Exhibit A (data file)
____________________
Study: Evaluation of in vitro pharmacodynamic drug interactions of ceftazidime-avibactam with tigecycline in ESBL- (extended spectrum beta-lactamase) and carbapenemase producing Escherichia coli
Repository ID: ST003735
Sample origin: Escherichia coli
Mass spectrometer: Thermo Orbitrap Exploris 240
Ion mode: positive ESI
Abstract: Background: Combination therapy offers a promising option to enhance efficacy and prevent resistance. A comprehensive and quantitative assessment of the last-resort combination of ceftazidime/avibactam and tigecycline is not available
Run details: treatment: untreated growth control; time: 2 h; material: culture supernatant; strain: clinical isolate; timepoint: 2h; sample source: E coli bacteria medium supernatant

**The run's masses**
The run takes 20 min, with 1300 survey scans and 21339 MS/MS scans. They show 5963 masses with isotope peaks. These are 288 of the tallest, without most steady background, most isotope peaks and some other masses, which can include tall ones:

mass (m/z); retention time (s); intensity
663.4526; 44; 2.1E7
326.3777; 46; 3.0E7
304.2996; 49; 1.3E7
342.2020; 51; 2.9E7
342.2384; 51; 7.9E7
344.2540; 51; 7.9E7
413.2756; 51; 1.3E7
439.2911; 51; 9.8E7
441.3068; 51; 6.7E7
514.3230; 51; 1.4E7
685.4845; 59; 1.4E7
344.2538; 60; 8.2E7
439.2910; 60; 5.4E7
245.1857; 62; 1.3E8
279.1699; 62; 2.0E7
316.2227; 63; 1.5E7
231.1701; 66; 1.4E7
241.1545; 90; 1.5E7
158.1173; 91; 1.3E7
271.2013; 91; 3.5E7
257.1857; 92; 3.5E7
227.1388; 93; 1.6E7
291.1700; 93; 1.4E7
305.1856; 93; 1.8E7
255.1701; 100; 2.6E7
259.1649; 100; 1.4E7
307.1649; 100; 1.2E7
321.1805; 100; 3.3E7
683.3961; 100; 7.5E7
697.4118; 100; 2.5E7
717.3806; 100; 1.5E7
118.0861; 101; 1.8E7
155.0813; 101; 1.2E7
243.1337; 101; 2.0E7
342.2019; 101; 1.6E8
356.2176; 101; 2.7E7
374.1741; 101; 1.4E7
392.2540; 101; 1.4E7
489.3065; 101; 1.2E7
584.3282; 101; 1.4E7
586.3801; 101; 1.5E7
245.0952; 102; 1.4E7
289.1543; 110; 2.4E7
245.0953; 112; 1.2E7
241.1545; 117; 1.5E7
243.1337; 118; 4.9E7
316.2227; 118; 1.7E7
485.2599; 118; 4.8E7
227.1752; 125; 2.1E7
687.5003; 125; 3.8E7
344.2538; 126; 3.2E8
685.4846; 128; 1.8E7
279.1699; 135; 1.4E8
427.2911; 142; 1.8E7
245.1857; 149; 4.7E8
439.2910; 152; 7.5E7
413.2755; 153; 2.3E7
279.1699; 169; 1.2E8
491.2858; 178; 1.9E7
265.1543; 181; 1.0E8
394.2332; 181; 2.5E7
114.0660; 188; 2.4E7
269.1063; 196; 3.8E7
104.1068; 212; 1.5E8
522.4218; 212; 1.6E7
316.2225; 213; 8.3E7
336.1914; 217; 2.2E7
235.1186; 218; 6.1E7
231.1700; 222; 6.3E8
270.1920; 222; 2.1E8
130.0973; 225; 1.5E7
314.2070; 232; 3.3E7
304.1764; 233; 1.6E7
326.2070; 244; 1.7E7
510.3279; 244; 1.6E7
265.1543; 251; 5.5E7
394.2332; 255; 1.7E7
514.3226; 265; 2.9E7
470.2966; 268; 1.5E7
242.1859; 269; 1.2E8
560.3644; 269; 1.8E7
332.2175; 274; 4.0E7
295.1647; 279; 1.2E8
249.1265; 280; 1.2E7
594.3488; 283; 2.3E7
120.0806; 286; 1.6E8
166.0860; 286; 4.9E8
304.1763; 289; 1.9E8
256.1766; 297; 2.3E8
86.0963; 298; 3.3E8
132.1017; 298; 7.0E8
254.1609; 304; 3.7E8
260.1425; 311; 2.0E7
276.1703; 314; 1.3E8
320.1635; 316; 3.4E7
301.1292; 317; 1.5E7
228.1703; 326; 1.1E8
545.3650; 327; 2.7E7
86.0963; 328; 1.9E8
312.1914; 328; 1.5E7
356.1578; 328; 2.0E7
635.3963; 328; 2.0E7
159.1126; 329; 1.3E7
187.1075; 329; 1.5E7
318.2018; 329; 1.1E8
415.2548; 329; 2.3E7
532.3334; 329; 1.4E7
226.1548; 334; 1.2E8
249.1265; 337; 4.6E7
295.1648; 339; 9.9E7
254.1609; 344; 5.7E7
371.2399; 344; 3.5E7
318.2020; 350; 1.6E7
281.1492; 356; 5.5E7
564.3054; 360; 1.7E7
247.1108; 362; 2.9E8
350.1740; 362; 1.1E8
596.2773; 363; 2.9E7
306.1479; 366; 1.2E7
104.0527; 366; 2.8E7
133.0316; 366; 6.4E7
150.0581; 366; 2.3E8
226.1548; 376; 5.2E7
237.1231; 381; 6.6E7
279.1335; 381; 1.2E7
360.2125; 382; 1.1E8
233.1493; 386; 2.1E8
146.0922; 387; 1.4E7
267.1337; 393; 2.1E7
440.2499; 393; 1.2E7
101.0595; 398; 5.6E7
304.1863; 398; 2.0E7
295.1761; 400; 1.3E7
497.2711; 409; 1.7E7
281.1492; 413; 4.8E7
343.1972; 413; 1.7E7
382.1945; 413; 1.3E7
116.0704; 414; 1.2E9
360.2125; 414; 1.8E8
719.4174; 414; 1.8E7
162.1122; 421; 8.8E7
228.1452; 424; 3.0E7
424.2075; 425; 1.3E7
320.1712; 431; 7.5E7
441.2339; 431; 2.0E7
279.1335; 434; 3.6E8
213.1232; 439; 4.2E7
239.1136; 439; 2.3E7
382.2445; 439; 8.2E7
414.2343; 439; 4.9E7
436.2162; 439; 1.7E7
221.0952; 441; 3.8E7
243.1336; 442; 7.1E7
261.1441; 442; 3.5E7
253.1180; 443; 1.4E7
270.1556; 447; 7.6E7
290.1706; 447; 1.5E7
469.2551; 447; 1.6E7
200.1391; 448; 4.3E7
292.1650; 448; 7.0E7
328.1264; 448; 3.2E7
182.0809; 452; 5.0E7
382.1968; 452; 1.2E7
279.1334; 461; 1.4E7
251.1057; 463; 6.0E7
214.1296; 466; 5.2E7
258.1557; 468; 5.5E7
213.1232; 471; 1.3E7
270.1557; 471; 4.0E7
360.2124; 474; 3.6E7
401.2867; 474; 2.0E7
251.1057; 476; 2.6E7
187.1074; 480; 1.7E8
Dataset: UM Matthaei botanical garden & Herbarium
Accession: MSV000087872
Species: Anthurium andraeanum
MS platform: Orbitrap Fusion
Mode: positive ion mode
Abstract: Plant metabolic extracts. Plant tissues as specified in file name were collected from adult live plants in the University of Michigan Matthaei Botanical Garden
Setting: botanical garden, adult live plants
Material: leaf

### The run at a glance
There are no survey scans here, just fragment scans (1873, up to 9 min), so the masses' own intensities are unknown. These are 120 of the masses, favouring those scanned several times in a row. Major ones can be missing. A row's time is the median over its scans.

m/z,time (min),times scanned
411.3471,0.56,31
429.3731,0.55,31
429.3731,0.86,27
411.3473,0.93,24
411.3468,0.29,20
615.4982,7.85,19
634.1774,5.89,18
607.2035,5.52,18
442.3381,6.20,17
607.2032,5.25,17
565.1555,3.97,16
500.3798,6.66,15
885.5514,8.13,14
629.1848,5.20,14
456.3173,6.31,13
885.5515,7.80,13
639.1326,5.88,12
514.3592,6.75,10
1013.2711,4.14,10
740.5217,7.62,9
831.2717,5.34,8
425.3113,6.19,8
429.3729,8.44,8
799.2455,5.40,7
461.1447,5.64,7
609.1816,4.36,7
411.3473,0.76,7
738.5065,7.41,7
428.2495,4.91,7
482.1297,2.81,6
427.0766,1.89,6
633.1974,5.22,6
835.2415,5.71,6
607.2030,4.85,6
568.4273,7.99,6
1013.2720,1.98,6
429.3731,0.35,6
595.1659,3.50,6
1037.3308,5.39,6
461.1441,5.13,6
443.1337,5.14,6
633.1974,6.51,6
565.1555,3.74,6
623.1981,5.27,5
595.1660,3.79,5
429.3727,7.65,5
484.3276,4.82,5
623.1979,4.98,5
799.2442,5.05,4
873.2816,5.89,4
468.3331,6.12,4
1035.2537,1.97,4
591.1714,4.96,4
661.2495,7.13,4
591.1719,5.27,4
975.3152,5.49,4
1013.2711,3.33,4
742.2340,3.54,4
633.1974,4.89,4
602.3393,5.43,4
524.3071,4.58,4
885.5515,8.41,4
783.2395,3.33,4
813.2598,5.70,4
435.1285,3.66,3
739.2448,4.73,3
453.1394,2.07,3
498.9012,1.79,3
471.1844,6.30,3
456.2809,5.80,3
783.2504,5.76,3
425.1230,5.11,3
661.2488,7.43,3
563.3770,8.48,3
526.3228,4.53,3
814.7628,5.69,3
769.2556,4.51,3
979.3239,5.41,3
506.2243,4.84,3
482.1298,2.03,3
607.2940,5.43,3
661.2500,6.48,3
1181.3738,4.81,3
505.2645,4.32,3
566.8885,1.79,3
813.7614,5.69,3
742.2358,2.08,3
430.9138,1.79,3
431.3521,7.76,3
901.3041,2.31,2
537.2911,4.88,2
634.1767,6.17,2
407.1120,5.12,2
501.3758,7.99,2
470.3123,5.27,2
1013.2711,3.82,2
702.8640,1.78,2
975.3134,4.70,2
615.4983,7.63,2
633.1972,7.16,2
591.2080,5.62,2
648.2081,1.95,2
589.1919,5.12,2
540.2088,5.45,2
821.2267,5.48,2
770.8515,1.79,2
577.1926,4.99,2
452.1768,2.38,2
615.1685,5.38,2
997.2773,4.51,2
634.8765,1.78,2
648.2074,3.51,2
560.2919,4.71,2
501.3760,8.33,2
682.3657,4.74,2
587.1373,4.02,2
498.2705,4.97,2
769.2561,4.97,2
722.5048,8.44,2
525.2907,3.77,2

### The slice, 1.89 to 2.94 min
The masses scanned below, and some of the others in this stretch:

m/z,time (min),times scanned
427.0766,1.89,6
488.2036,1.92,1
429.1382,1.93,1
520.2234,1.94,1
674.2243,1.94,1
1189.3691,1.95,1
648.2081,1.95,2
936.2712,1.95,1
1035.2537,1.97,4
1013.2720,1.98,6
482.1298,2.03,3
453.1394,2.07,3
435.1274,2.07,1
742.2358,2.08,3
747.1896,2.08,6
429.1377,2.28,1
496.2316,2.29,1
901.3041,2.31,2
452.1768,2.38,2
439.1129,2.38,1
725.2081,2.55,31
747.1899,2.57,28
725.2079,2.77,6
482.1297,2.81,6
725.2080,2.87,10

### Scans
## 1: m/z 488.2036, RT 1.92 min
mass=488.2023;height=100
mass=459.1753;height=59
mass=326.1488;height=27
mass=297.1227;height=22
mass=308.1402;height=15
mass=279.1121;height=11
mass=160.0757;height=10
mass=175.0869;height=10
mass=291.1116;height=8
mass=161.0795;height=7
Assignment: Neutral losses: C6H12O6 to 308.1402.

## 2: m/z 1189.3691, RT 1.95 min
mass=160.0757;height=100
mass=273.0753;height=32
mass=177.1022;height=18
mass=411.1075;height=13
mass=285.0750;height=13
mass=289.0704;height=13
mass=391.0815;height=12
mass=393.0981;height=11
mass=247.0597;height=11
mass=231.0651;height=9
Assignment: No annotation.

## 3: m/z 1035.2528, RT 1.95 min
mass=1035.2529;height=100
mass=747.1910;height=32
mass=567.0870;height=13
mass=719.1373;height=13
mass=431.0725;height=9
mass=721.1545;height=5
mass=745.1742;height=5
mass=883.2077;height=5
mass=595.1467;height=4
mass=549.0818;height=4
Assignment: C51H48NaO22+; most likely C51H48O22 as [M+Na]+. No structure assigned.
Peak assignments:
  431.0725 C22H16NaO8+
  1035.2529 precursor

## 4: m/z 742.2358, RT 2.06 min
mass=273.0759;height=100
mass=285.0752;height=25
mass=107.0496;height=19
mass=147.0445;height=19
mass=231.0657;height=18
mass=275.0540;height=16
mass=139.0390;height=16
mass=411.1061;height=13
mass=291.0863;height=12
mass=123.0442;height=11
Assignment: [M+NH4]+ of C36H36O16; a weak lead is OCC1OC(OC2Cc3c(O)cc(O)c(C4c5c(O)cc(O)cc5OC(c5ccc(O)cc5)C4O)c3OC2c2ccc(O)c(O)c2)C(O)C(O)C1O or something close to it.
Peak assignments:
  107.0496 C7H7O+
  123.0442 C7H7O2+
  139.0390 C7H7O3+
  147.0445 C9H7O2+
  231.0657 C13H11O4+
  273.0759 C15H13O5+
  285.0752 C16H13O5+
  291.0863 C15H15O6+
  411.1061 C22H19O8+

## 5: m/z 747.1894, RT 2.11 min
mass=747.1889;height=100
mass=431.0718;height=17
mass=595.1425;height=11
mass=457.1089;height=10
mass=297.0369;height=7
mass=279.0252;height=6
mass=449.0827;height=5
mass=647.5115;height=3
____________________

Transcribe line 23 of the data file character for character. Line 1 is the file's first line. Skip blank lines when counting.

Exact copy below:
439.2910; 60; 5.4E7